What I learned last week (#94)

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Book excerpt I was thinking about:

“It isn’t what you have or who you are or where you are or what you are doing that makes you happy or unhappy. It is what you think about it.” (Dale Carnegie, How to Win Friends and Influence People)

Posters that changed the world:

The first one depicting a slave ship made me stare in disbelief for a couple of minutes.


Fall music rotation:

Some recent pics of my favorite music at the moment.

What my sled dogs taught me about planning for the unknown:

There is some parenting wisdom in here somewhere. I liked this.

One of the most surprising things about distance mushing is the need to front-load rest. You’re four hours into a four-day race and the dogs are charging down the trail, leaning into their momentum, barely getting started — and then, despite their enthusiasm, it’s time to stop. Make straw beds in the snow, take off your dogs’ bootees, build a fire, heat up some meat stew (for the team, but hey, you can have some too) and rest for a few hours. The dogs might not even sit down; they’re howling, antsy to keep going. It doesn’t matter. You rest. Four hours later, you rest again.

And you keep doing that, no matter how much your dogs want to keep going. In fact, if you’re diligent from the start, they’ll actually need less rest at the end of a trip — when their muscles are stronger and their metabolisms have switched from burning glycogen to fat — than at the beginning. It’s far easier to prevent fatigue than to recover from it later.

But resting early, anticipating your dogs’ needs, does something even more important than that: It builds trust. A sled dog learns that by the time she’s hungry, her musher has already prepared a meal; by the time she’s tired, she has a warm bed. If she’s cold, you have a coat or blanket for her; if she’s thirsty, you have water. And it’s this security, this trust, that lets her pour herself into the journey, give the trail everything she has without worrying about what comes next. You can’t make a sled dog run 100 miles. But if she knows you’ve got her back, she’ll run because she wants to, because she burns to, and she’ll bring you along for the ride.

Transformer-like vehicles are coming:

Seems like these should already be here.

How hops became the star of American brewing:

Hops are often likened to cooking spices. If so, today’s brewers have access to an enormous rack of choices. In 2018, America’s craft brewers reached for 163 different varieties grown here and abroad, their names often suggesting sleek sports cars: Mosaic, Azacca, Sorachi Ace, Strata. Though U.S. craft brewers make a bit more than 14 percent of the nation’s beer, they use roughly 32 percent of the U.S. hop crop. The rest goes to the mass-market brewers or is shipped internationally.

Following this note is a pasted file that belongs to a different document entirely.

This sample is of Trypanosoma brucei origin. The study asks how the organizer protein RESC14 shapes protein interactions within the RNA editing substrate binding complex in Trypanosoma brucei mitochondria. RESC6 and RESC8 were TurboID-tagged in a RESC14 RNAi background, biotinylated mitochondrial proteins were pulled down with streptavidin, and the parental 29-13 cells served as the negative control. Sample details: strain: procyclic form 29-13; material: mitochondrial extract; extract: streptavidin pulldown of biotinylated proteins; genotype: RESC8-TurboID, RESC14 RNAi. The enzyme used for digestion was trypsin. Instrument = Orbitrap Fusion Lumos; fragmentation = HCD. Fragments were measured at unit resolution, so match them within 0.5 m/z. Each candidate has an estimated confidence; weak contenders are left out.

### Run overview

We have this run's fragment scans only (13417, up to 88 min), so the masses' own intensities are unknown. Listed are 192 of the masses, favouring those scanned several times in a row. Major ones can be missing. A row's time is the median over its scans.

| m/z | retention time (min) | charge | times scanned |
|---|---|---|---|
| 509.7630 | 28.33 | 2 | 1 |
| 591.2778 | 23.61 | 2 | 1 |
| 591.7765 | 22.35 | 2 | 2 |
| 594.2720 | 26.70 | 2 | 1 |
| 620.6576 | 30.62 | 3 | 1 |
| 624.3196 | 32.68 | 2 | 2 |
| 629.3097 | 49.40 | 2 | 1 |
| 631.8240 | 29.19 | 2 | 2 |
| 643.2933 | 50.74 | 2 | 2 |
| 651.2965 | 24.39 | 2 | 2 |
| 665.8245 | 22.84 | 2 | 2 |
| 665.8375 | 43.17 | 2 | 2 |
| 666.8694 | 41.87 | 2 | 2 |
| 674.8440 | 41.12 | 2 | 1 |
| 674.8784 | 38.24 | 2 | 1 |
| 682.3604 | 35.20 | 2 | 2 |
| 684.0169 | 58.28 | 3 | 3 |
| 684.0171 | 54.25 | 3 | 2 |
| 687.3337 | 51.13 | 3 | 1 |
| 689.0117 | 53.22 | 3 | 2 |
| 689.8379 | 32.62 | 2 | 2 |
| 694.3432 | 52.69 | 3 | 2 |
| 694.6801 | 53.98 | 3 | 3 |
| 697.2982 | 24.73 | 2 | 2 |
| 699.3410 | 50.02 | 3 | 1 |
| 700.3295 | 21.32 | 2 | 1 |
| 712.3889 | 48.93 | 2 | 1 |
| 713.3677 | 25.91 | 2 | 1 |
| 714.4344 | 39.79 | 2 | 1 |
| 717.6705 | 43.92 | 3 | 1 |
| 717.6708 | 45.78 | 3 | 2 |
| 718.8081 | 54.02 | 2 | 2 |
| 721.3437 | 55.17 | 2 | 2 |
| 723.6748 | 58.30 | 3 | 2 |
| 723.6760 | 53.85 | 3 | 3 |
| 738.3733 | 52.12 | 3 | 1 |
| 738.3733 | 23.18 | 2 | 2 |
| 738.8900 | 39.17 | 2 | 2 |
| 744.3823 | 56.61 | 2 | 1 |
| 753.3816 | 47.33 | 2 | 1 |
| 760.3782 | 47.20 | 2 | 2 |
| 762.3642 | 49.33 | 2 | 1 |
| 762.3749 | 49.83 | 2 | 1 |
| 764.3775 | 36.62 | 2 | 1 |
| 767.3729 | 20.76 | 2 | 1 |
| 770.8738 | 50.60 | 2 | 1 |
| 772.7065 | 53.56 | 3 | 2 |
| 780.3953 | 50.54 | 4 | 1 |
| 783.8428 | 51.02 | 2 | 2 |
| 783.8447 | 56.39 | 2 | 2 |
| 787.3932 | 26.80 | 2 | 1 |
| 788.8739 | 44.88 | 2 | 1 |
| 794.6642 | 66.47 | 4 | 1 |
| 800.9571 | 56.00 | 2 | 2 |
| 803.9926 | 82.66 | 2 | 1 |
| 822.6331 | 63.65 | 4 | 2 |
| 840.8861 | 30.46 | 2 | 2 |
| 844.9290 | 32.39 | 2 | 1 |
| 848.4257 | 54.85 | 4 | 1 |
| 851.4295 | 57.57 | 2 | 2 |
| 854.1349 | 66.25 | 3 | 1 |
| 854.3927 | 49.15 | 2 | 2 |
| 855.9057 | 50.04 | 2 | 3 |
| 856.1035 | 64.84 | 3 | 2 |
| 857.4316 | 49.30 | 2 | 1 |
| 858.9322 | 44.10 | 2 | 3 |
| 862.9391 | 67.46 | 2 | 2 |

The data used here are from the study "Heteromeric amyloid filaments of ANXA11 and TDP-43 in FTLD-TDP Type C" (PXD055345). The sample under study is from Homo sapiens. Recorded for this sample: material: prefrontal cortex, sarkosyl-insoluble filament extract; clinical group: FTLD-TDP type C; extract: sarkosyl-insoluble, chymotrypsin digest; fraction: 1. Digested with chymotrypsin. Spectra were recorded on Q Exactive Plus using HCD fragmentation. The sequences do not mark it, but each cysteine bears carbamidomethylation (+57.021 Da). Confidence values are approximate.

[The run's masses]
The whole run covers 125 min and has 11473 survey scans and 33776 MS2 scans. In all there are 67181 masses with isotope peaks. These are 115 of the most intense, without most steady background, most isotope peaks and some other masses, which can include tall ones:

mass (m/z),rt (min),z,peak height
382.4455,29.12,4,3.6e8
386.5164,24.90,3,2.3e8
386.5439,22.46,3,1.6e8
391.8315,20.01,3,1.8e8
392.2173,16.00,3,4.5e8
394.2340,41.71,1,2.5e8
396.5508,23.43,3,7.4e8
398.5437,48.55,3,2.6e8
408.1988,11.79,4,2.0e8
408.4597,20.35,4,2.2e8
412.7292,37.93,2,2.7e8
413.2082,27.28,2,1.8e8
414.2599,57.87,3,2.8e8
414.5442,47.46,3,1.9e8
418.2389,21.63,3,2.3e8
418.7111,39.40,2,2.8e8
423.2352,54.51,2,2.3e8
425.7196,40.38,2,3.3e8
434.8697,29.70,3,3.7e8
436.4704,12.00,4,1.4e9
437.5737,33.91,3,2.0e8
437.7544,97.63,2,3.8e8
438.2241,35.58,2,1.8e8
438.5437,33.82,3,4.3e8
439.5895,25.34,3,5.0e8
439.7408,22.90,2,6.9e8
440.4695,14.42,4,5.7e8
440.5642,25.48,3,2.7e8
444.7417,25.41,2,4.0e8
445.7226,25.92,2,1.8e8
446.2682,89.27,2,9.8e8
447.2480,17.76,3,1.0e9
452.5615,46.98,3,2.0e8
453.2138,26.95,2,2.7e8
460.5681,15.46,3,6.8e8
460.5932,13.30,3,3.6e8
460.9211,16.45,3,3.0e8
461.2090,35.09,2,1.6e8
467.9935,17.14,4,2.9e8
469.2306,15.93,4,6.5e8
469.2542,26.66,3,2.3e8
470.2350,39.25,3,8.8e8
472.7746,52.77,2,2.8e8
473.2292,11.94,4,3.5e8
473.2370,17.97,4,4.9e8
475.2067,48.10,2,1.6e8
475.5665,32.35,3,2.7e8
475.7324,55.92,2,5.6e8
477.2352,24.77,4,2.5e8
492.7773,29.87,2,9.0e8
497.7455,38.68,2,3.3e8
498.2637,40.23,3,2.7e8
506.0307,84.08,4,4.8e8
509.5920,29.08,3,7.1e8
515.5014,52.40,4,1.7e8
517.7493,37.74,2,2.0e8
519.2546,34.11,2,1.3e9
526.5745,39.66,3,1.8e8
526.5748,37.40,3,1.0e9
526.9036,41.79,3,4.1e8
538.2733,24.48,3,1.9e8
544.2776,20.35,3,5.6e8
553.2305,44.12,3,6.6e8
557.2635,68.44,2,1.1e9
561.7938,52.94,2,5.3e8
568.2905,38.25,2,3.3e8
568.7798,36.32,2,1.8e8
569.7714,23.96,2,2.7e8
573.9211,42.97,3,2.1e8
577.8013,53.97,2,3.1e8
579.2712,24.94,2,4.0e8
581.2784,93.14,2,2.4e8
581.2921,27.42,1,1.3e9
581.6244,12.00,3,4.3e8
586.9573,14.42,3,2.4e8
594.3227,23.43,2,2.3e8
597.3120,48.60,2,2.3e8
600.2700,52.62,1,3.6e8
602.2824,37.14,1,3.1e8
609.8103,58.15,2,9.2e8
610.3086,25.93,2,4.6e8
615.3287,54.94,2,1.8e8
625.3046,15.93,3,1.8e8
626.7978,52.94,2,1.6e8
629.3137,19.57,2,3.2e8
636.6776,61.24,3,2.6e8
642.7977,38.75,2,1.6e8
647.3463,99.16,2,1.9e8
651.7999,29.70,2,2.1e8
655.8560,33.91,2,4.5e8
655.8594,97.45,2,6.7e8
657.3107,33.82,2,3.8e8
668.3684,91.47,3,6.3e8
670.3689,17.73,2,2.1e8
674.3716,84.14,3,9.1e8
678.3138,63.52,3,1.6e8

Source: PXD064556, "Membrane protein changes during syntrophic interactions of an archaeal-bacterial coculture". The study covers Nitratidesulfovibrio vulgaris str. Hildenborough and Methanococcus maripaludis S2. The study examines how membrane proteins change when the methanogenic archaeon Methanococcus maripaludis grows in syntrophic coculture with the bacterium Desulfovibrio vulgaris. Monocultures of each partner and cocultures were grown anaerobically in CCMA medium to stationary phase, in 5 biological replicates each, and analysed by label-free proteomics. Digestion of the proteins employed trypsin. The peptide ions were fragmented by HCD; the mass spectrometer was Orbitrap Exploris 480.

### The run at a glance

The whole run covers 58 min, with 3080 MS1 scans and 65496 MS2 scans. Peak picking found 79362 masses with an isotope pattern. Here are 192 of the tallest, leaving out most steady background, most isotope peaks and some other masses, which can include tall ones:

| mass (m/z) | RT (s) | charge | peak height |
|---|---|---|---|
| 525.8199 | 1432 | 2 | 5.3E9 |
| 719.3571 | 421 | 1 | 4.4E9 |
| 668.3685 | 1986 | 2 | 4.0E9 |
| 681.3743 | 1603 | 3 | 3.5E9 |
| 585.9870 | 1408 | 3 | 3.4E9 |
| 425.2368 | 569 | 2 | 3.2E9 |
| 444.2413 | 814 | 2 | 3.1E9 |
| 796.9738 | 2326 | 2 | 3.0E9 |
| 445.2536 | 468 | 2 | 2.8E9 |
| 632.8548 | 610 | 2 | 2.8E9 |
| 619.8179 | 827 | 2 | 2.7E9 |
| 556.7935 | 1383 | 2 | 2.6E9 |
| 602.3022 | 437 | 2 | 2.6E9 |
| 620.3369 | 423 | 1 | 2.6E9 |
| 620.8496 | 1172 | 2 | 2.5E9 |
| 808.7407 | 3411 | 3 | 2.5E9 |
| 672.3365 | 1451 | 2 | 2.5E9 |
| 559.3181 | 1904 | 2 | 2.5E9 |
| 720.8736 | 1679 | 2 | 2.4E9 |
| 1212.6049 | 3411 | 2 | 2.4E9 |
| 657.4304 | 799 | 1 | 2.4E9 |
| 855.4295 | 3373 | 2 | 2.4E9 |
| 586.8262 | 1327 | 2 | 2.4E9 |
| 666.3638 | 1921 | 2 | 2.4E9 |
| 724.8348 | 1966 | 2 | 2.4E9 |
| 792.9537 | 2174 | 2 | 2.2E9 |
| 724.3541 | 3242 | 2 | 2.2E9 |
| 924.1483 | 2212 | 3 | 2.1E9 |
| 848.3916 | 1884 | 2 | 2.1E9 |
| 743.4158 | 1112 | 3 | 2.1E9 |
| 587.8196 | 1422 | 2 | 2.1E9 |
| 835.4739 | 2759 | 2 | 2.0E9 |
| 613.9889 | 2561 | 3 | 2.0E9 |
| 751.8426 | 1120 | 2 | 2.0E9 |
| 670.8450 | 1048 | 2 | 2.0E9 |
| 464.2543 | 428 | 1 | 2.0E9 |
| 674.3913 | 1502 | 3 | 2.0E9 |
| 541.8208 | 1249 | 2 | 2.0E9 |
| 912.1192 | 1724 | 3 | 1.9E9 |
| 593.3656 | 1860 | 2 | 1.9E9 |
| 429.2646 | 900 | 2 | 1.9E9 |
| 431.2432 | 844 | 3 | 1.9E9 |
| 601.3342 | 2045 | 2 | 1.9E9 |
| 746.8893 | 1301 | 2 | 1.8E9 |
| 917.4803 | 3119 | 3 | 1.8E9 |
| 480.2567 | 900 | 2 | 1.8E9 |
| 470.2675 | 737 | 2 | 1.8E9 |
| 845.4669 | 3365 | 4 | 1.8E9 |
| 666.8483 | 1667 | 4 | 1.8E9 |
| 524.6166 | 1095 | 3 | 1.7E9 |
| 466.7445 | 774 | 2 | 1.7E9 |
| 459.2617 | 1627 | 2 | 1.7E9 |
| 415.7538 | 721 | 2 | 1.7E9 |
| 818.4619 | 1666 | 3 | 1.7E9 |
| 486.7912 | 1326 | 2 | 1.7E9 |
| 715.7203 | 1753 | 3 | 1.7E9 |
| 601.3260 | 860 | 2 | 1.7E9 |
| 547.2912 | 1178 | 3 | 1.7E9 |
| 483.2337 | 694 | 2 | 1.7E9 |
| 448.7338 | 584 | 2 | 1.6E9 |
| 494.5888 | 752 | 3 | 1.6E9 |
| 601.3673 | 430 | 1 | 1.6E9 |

Over the past two decades, Perrault and his team have developed popular hops like Mosaic, Lorel, and Palisade and helped bring to market blockbusters like Simcoe and Citra. (Simcoe was famously used in Russian River Brewing Company’s Pliny the Elder double IPA, which for years was voted the Best Beer in America.) Last year, Citra became the most-grown aroma hop in the country, surpassing Cascade. (Citra has been featured in several beers made by Vermont’s Hill Farmstead Brewery, which some consider the best brewery in the world.) Sabro was one of Perrault’s team’s 2018 releases.


The strange behavior and beliefs of Scott Adams:

In the past few years, Adams has gained some notoriety as a Trump supporter; having slowly moved from “vaguely all-over-the-place centrist who has some odd thoughts and thinks some aspects of Trump are impressive” to full-on MAGA guy, even writing a book called Win Bigly praising Trump’s abilities as a “master persuader”. Fellow Dilbert fan Miles Wray noted in The Awl that in recent years the comic has actually become more sympathetic to the Pointy-Haired Boss, reflecting Adams’ shifting allegiances. To me, this honestly seems like the logical conclusion of his strange syncretic belief system: this is a guy who hates drab corporatespeak but loves the ideology behind it, a guy who describes the vast powerlessness of life but believes you can change it by writing some words on a napkin. That blend of rebellion against the symptoms of post-Cold War society and sworn allegiance to its machinations couldn’t lead anywhere else but to Trump, a man who rails against ‘elites’ while allowing them to run the country into the ground.

I was previously planning to read some of Scott Adams work and still am, but I thought this was interesting background.


Not as impressed as my friend, and I don’t understand:

Lastly, check out what we’re up to now.

Comments welcome!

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